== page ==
Pro-Syrian regime protesters, shout pro-Syria's President Bashar Assad slogans after he delivered a speech, in Damascus, Syria, Monday, June 20, 2011. Syria's embattled president says "saboteurs" are trying to exploit legitimate demands for reform in the country. President Bashar Assad's speech Monday was only his third public address since the country's uprising began in March. What is happening today has nothing to do with reform, it has to do with vandalism," Assad told a crowd of supporters at Damascus University. "There can be no development without stability, and no reform through vandalism. ... We have to isolate the saboteurs." (AP Photo/Muzaffar Salman) (AP)

Tens of thousands of Syrians in pro-Assad rallies

Mobilized opposition appears to be digging in as supporters of the president converge on major cities

Zeina Karam
June 21, 2011 2:51PM (UTC)

Tens of thousands of people waving flags and pictures of Bashar Assad converged on Syria's main squares Tuesday, pledging allegiance to their president in the latest show of government support to counter a three-month uprising against his authoritarian rule.

The rallies came a day after a speech by President Assad offered a vague plan for reform but was rejected by the opposition, whose supporters took to the streets immediately afterward, shouting "Liar!" Assad had shown no sign of readiness to end his family's long political domination of Syria, a key opposition demand.


On Tuesday, tens of thousands of Syrians took part in boisterous pro-regime demonstrations, shouting, "The people want Bashar Assad!" and releasing black, white and red balloons -- colors of the Syrian flag.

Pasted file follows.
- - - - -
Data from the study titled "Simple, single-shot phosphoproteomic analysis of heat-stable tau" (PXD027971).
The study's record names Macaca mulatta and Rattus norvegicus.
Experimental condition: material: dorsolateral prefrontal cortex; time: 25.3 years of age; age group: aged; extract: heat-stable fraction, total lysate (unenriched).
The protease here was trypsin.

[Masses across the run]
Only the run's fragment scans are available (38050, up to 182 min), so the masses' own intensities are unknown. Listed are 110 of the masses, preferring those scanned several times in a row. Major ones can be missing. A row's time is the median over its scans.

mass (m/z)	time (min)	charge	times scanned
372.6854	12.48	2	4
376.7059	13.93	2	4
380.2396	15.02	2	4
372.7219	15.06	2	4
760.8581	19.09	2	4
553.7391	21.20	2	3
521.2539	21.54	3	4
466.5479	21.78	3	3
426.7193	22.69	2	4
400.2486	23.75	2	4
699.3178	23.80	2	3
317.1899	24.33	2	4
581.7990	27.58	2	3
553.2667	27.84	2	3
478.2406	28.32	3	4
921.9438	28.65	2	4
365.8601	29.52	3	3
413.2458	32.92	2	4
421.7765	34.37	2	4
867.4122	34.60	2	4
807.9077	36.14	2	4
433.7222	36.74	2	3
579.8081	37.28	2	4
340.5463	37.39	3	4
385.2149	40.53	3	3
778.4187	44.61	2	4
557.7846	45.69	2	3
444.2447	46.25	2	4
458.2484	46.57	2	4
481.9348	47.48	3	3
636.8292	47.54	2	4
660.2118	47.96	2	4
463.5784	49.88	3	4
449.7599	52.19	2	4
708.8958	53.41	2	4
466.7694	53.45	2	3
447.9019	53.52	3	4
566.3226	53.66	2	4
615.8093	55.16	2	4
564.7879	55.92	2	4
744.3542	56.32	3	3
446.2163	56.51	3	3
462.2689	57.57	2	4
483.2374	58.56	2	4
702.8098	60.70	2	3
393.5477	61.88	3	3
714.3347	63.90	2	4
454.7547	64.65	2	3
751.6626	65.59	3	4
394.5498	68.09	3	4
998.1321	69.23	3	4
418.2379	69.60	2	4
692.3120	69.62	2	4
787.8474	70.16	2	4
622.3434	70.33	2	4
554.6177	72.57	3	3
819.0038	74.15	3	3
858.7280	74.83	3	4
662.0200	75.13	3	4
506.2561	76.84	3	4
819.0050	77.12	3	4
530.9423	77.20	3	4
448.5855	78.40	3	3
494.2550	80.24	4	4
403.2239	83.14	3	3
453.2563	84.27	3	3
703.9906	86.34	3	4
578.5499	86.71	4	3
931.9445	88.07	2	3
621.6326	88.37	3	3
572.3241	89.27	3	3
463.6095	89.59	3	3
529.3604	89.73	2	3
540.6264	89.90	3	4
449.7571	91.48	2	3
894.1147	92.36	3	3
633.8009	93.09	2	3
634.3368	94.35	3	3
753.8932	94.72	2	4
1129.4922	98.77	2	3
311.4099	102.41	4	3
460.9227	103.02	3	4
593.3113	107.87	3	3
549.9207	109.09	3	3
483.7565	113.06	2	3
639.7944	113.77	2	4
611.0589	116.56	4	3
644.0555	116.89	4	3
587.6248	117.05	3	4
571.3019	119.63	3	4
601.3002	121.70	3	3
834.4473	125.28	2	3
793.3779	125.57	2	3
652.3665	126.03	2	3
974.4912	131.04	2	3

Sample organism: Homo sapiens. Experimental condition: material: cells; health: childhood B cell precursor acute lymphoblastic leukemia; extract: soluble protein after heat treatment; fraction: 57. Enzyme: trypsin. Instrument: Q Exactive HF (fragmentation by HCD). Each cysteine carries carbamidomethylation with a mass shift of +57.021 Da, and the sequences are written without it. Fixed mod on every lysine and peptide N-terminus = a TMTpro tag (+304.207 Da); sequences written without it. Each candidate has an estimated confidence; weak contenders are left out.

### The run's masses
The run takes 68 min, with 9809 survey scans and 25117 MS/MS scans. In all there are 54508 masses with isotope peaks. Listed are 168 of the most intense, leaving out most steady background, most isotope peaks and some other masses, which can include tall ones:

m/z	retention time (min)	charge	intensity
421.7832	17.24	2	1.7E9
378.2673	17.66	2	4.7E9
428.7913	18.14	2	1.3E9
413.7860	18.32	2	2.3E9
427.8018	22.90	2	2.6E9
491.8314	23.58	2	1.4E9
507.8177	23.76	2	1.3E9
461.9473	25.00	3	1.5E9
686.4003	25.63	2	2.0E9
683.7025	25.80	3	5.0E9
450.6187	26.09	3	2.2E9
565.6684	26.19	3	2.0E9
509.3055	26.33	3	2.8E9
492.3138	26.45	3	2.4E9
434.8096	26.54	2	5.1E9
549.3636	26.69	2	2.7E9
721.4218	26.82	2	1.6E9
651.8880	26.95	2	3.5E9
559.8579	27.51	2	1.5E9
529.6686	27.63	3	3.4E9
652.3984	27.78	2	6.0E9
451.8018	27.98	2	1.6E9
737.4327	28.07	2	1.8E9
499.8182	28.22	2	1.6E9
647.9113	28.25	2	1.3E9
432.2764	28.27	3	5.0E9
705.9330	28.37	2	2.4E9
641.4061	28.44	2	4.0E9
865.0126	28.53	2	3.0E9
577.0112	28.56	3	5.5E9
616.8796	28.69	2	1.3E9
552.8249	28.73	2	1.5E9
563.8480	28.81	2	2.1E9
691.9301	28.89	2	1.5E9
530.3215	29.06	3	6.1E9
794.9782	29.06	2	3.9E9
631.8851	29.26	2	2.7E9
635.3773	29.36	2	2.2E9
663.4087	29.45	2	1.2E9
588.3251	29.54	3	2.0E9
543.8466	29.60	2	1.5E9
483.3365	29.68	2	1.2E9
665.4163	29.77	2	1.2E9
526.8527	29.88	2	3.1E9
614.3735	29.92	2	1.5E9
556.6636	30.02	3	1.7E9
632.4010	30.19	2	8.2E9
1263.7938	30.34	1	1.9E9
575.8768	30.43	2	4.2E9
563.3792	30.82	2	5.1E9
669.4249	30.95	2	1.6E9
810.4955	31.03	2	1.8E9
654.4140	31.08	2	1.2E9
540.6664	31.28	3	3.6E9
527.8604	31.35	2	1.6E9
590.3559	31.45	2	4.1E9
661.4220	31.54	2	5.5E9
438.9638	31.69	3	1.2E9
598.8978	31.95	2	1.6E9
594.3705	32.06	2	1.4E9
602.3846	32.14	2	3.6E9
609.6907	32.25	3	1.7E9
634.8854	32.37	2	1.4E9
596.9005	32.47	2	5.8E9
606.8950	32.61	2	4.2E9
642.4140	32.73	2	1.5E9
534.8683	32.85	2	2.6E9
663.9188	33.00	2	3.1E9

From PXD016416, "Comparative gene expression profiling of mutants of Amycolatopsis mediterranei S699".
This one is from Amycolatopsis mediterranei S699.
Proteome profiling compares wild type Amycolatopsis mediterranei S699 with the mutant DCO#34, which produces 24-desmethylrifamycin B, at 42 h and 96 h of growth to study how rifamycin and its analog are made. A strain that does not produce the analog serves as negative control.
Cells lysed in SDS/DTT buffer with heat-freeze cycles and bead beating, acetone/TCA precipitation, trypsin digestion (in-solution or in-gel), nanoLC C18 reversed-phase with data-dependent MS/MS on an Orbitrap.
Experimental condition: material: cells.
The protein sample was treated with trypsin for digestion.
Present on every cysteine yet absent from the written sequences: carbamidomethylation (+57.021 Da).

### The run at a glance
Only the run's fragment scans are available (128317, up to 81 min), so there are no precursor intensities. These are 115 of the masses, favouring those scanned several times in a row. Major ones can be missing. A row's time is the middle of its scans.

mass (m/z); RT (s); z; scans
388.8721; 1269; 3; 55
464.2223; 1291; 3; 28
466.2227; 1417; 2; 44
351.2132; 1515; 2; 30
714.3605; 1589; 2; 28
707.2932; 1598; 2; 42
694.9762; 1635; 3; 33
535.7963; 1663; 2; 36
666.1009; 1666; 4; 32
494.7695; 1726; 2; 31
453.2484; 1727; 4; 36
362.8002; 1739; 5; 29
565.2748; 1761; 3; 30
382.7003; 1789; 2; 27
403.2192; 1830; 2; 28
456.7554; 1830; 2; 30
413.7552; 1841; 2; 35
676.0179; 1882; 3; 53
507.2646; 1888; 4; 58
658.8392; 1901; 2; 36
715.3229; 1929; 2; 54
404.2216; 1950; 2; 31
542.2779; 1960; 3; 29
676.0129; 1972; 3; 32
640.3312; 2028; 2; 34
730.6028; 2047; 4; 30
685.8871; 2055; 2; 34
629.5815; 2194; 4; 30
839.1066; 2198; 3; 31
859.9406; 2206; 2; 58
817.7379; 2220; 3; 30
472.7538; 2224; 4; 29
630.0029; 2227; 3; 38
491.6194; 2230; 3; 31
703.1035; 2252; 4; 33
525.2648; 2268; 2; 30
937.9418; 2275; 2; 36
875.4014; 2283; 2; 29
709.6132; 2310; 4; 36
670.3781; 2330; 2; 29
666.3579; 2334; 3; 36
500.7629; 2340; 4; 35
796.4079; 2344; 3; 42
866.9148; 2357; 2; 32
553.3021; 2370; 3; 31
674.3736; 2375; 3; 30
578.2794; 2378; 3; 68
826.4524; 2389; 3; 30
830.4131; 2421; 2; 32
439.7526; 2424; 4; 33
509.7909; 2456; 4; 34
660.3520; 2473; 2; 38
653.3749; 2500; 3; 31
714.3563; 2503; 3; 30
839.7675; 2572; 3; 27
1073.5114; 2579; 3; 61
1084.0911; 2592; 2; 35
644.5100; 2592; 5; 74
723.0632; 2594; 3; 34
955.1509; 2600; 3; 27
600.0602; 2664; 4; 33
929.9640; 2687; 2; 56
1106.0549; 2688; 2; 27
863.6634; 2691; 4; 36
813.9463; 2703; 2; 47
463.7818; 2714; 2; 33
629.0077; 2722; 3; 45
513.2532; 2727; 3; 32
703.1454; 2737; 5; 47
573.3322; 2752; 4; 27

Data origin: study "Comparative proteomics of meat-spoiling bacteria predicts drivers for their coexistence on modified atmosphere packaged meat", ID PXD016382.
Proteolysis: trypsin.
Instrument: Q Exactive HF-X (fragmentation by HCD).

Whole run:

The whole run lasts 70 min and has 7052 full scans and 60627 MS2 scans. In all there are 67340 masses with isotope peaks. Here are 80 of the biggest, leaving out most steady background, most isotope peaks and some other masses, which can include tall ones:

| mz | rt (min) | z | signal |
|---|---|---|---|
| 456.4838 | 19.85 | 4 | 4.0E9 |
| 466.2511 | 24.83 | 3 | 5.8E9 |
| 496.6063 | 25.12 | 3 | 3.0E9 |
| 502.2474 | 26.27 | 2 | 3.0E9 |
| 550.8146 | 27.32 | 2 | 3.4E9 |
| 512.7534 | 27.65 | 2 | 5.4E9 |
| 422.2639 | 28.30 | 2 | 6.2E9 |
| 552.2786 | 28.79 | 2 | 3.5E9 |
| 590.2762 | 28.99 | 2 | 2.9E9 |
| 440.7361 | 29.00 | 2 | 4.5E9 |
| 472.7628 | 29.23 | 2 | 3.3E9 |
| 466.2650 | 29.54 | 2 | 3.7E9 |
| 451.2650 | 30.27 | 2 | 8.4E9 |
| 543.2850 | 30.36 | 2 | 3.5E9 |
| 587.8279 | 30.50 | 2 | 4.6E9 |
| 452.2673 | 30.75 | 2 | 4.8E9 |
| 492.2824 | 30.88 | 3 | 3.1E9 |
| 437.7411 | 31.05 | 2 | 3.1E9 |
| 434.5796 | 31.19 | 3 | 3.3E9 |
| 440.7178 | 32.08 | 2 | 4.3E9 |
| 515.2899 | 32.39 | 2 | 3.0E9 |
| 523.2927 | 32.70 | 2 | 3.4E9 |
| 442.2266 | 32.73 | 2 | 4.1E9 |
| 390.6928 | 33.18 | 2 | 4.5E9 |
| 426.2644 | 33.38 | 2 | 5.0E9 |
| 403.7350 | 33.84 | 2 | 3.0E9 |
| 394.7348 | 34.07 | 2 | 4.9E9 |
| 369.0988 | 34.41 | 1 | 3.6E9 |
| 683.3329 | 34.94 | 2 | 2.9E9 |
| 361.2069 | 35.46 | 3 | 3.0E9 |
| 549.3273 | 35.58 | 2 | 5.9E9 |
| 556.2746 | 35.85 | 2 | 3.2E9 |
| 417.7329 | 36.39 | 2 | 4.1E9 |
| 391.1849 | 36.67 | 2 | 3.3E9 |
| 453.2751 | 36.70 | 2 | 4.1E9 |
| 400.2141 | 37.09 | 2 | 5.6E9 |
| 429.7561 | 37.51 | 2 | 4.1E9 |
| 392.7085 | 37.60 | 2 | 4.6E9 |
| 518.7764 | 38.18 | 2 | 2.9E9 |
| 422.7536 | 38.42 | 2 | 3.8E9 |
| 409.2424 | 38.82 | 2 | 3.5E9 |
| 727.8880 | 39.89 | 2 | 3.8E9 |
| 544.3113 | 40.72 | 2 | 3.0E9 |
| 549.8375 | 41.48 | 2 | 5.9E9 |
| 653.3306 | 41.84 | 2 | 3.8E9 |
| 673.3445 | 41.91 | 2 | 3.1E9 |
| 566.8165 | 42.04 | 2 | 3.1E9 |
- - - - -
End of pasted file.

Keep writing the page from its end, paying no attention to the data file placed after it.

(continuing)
The largest gathering appeared to be in Damascus, but Syrian state TV showed similar demonstrations in the northern cities of Aleppo and Latakia, Hasaka in the northeast, and the southern city of Daraa.

Assad's speech -- and Tuesday's demonstrations -- showed the president clearly intends to try to ride out the wave of pro-democracy protests, showing the steely determination that has kept the Assad family in power for 40 years.


But the mobilized opposition appeared to be digging in as well, bracing for a showdown in one of the deadliest uprisings of the Arab Spring.

The opposition estimates more than 1,400 Syrians have been killed and 10,000 detained as Assad unleashed his military and security forces to crush the protest movement that erupted in March, inspired by the revolutions in Tunisia and Egypt.

Assad's speech at Damascus University on Monday was only his third public appearance since the uprising began in March. He said a national dialogue would start soon and he was forming a committee to study constitutional amendments, including one that would open the way to forming political parties other than the ruling Baath Party. He acknowledged demands for reform were legitimate, but he rehashed allegations that "saboteurs" were exploiting the movement.


The U.N. refugee agency's spokesman, Adrian Edwards, said Tuesday that 500 to 1,000 people a day have been crossing from northern Syria into Turkey since June 7 and more than 10,000 Syrian refugees are being sheltered by Turkish authorities in four border camps.

Turkish President Abdullah Gul said late Monday that Assad's speech was welcome but "not enough."


"He wants to (carry out reforms), but he has to say clearly and with determination: 'Things have changed, we are moving to a multiparty system. Whatever the people's will is, it will happen and I will bring about this transition,'" Gul said.

"As soon as he says this, I believe, he will be able to get ahead of the situation and take things under control. Maybe he is saying these things in between the lines, but he has to say them clearly," the Turkish president said.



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